Jose Afonso and colleagues advance thoughtful questions about stretching. “To date, we feel that research has focused more strongly on answering what stretching can do, while more information is necessary as to how stretching compares to alternative interventions”?
In an opinion piece, James Nuzzo makes an elegant argument for de-emphasizing stretching exercises to ensure stretching does not negatively impact other exercises and does not take away from time allocation to exercises that have a more robust effect.
Plantar heel pain can be related to too much movement, in which case stretching exercises is contraindicated.
Stretching may not always be a solution.
Strengthening exercise is undersold & underbought
Returning to the guidelines for plantar fasciitis, strengthening exercises are not included in the recommendations. Whereas guidelines for Achilles tendinopathy weakly recommend stretching exercises and strongly recommend strengthening exercises. A mainstay of intervention for tendinopathies such as Achilles, patellar tendon, hip tendons, shoulder tendon, and elbow tendon is applying principles of mechanotransduction using progressive strengthening exercises. Yet, strengthening exercises are under-utilized for plantar heel pain.
Rathleff and colleagues postulate that stretching and strengthening exercises provide mechanical strain to injured tissue stimulating healing. Measurement of the strain is the change in the length of the tissue divided by the total length of the tissue. The strain of the aponeurosis or foot tendons is the change in length or deformation of tissue that results from the applied force. The strain of the aponeurosis and tendons occurs with passive stretching exercises and/or contraction of the muscle-tendon unit that occurs with progressive strengthening exercises (Merry, K – 2022).
Rathleff and colleagues postulate the magnitude of strain necessary to promote optimal healing of injured tissue needs to match or exceed the magnitude of strain that occurs during daily activities. The magnitude of strain that occurs using your hands to passively stretch and massage the plantar aponeurosis and tendons or using a night splint is small significantly less than the magnitude the tissue is subjected to in daily activities.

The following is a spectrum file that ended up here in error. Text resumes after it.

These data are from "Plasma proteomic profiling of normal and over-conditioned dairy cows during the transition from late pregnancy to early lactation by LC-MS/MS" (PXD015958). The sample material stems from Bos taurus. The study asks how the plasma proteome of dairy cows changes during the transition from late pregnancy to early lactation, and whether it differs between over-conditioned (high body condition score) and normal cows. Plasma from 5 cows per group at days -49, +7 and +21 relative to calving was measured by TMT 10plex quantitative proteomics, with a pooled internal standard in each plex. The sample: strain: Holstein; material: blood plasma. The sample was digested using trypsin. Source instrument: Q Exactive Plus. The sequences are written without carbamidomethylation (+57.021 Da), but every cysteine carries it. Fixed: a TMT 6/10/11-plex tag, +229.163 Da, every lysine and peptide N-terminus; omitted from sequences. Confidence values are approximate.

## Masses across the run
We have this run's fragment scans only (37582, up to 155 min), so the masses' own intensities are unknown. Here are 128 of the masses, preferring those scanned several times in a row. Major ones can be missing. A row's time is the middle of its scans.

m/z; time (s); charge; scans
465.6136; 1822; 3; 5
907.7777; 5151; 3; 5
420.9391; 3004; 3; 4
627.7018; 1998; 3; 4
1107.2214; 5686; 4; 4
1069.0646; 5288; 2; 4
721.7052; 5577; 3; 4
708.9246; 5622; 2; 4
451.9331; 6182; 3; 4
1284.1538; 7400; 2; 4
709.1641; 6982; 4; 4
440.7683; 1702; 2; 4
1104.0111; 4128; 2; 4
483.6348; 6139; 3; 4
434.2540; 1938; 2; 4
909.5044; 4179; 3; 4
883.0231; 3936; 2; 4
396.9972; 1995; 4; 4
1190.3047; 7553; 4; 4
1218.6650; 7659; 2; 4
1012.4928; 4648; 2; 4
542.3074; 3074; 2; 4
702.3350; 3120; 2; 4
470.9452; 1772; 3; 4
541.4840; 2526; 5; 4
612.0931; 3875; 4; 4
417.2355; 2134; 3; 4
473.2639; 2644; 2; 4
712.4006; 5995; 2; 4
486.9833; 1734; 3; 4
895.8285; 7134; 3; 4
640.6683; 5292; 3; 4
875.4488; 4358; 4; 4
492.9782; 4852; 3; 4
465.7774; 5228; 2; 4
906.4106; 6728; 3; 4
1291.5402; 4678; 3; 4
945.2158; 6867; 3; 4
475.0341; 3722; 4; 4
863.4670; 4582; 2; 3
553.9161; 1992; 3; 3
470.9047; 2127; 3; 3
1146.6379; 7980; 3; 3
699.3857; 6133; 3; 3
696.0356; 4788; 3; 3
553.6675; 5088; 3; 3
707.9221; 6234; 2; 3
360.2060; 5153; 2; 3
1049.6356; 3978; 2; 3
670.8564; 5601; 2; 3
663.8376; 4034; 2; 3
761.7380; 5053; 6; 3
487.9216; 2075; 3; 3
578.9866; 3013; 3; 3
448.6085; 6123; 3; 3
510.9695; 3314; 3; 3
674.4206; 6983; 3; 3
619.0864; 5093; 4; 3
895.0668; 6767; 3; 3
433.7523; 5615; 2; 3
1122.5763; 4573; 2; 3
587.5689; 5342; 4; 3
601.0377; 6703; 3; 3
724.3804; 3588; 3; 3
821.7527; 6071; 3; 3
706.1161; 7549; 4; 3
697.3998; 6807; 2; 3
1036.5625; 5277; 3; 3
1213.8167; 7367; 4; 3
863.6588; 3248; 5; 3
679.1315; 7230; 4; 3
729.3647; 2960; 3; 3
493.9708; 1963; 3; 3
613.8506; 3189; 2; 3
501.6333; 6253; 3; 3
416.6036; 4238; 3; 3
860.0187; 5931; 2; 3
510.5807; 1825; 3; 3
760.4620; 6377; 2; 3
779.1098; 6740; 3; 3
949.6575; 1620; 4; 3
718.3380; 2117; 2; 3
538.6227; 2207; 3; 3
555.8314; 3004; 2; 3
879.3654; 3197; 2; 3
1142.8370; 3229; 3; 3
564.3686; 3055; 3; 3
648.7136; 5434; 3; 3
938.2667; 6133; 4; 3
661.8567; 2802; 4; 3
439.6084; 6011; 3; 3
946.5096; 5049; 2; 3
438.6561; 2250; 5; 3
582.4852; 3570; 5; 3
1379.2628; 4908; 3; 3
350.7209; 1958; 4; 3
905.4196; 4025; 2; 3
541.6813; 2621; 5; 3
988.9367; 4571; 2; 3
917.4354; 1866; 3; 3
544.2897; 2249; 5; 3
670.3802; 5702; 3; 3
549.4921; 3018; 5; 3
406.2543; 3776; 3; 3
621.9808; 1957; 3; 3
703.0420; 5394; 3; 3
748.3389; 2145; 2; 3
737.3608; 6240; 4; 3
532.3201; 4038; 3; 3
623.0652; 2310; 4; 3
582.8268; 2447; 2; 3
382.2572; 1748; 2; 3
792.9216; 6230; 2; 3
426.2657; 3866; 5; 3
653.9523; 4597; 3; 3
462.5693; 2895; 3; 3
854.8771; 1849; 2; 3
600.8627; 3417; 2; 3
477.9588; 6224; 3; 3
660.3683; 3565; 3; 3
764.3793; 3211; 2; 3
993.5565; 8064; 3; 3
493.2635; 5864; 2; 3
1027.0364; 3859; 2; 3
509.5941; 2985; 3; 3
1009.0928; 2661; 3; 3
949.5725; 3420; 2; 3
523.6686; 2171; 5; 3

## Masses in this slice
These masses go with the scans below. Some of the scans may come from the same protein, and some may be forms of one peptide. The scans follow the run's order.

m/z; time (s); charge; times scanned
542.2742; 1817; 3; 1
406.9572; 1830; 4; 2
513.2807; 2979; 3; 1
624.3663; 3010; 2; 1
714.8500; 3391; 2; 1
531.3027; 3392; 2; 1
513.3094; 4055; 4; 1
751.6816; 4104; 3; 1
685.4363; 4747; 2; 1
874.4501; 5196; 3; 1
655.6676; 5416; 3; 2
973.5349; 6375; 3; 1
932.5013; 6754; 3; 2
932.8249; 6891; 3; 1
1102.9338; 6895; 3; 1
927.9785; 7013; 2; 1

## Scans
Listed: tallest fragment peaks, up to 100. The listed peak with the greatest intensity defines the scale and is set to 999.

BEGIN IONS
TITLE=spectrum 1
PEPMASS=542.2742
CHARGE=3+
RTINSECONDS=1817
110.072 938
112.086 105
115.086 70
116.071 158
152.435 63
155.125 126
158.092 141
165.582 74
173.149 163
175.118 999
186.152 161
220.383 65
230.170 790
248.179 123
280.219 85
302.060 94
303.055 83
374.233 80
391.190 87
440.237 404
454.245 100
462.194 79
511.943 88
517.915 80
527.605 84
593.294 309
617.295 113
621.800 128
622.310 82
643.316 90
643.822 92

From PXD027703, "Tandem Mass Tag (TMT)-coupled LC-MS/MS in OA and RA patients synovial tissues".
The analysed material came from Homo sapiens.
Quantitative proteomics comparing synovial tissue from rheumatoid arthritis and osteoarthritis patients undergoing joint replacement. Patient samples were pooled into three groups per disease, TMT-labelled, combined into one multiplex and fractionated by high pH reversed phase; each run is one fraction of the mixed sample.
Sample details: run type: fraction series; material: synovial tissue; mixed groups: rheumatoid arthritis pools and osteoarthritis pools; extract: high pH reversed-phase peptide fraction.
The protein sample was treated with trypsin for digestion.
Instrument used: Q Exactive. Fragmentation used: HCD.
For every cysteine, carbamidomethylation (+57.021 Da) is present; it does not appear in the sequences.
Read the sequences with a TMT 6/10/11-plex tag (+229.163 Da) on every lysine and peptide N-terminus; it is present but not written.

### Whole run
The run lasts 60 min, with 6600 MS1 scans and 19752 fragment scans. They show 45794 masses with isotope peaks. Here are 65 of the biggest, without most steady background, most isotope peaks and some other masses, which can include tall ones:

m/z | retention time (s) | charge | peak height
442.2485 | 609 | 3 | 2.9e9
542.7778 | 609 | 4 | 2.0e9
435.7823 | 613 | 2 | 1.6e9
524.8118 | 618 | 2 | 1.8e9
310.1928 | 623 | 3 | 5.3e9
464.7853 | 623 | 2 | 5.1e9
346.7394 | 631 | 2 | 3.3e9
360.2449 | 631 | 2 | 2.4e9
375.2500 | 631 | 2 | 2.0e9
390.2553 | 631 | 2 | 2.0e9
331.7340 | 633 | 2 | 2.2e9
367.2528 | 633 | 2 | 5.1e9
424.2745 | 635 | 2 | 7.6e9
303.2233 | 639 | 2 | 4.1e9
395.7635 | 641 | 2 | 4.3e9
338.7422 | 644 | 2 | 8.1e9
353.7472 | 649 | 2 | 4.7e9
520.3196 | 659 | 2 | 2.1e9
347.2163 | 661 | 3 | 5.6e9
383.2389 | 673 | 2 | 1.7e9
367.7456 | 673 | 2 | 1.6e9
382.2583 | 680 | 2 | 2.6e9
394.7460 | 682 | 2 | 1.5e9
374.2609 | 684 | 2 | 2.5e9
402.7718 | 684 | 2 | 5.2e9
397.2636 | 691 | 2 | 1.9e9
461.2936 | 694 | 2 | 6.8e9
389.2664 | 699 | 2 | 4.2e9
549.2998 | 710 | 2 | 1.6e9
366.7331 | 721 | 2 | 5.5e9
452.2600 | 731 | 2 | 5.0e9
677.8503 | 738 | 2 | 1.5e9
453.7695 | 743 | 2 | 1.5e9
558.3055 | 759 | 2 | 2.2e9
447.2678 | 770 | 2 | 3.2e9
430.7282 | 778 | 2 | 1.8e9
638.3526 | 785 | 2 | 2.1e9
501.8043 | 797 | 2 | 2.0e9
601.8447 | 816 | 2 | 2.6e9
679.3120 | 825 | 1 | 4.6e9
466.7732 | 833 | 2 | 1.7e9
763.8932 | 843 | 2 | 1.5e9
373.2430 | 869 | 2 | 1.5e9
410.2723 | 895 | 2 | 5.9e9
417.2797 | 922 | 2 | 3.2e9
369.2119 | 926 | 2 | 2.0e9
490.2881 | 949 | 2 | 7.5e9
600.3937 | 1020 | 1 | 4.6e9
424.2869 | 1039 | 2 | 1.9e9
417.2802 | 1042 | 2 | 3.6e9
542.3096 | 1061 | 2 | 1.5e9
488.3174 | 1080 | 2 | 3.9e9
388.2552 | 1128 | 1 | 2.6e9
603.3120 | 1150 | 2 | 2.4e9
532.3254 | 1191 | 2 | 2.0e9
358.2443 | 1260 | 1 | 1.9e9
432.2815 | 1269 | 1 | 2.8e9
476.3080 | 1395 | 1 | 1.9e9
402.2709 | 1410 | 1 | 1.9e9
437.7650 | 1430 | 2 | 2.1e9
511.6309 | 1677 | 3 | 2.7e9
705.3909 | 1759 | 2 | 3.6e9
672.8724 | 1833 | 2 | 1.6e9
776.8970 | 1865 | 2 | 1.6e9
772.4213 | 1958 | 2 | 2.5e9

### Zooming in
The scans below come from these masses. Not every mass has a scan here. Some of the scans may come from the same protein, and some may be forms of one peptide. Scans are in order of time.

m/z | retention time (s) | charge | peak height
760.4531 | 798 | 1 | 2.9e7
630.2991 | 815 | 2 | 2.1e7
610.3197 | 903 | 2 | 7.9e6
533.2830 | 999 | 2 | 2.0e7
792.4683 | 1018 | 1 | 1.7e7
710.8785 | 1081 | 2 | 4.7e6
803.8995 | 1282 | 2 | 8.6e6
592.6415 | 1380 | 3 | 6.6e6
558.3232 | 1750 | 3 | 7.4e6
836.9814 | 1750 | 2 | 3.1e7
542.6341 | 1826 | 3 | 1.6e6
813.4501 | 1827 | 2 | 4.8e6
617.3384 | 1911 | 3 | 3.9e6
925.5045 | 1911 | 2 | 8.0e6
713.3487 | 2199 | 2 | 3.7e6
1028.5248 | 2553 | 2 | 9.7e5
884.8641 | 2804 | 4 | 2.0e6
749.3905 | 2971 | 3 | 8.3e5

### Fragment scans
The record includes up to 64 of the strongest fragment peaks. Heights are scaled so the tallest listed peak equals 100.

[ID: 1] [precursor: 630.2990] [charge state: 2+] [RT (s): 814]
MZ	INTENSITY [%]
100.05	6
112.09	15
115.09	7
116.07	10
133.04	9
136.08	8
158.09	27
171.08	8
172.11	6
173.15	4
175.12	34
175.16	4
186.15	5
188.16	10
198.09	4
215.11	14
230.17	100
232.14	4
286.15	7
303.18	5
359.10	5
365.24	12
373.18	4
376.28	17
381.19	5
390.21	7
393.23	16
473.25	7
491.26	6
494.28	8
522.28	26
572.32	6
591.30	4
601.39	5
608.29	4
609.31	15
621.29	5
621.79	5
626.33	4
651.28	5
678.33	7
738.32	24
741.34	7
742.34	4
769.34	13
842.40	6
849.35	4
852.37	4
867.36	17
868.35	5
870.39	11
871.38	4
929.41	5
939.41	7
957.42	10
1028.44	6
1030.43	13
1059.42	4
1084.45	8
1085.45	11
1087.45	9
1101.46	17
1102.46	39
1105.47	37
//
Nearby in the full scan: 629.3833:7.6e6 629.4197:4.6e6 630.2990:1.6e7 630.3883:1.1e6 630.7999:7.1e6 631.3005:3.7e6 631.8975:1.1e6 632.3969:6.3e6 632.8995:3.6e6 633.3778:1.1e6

Isometric strengthening exercises are often the first step in a progressive strengthening program.
Melinda Smith and colleagues at The University of Queensland Australia share a well-developed and comprehensive strengthening exercise program for treating plantar heel pain.
Romain Tourillon shares a forward-thinking and aggressive strengthening exercise program for foot muscles.
Reduce emphasis on stretching exercises and increase emphasis on strengthening exercises
In mechanotransduction theory, the mechanical strain on the tissue stimulates healing. The injured tissue does not know whether the exercise is a stretching or strengthening exercise. The tissue does know when the mechanical strain is at an optimal level, not too weak not too strong. Comparing standard interventions for tendinopathy at other regions of the body that strongly recommend progressive strengthening exercises should not a similar approach be in use for plantar heel pain tendinopathy.
Words matter, recognize plantar heel pain syndrome is an injury to the aponeurosis and tendon, not a passive fascia tissue. Apply less time and resources using passive stretching exercises and allocating more time and resources to performing strengthening exercises, functional training, gait training, and aerobic exercise to decrease major contributing factors of high body mass index.
Treatment for plantar heel pain syndrome of stretching exercises is oversold and strengthening exercises are undersold.
The information on this website is not intended or implied to be a substitute for professional medical advice, diagnosis, or treatment. You are encouraged to perform additional research regarding any information contained available through this website with other sources and consult with your physician.
Damien Howell Physical Therapy – 804-647-9499 – Fax: 866-879-8591 At-Home, At Office, At Fitness Facility – I come to you, I do home visits Damien@damienhowellpt.com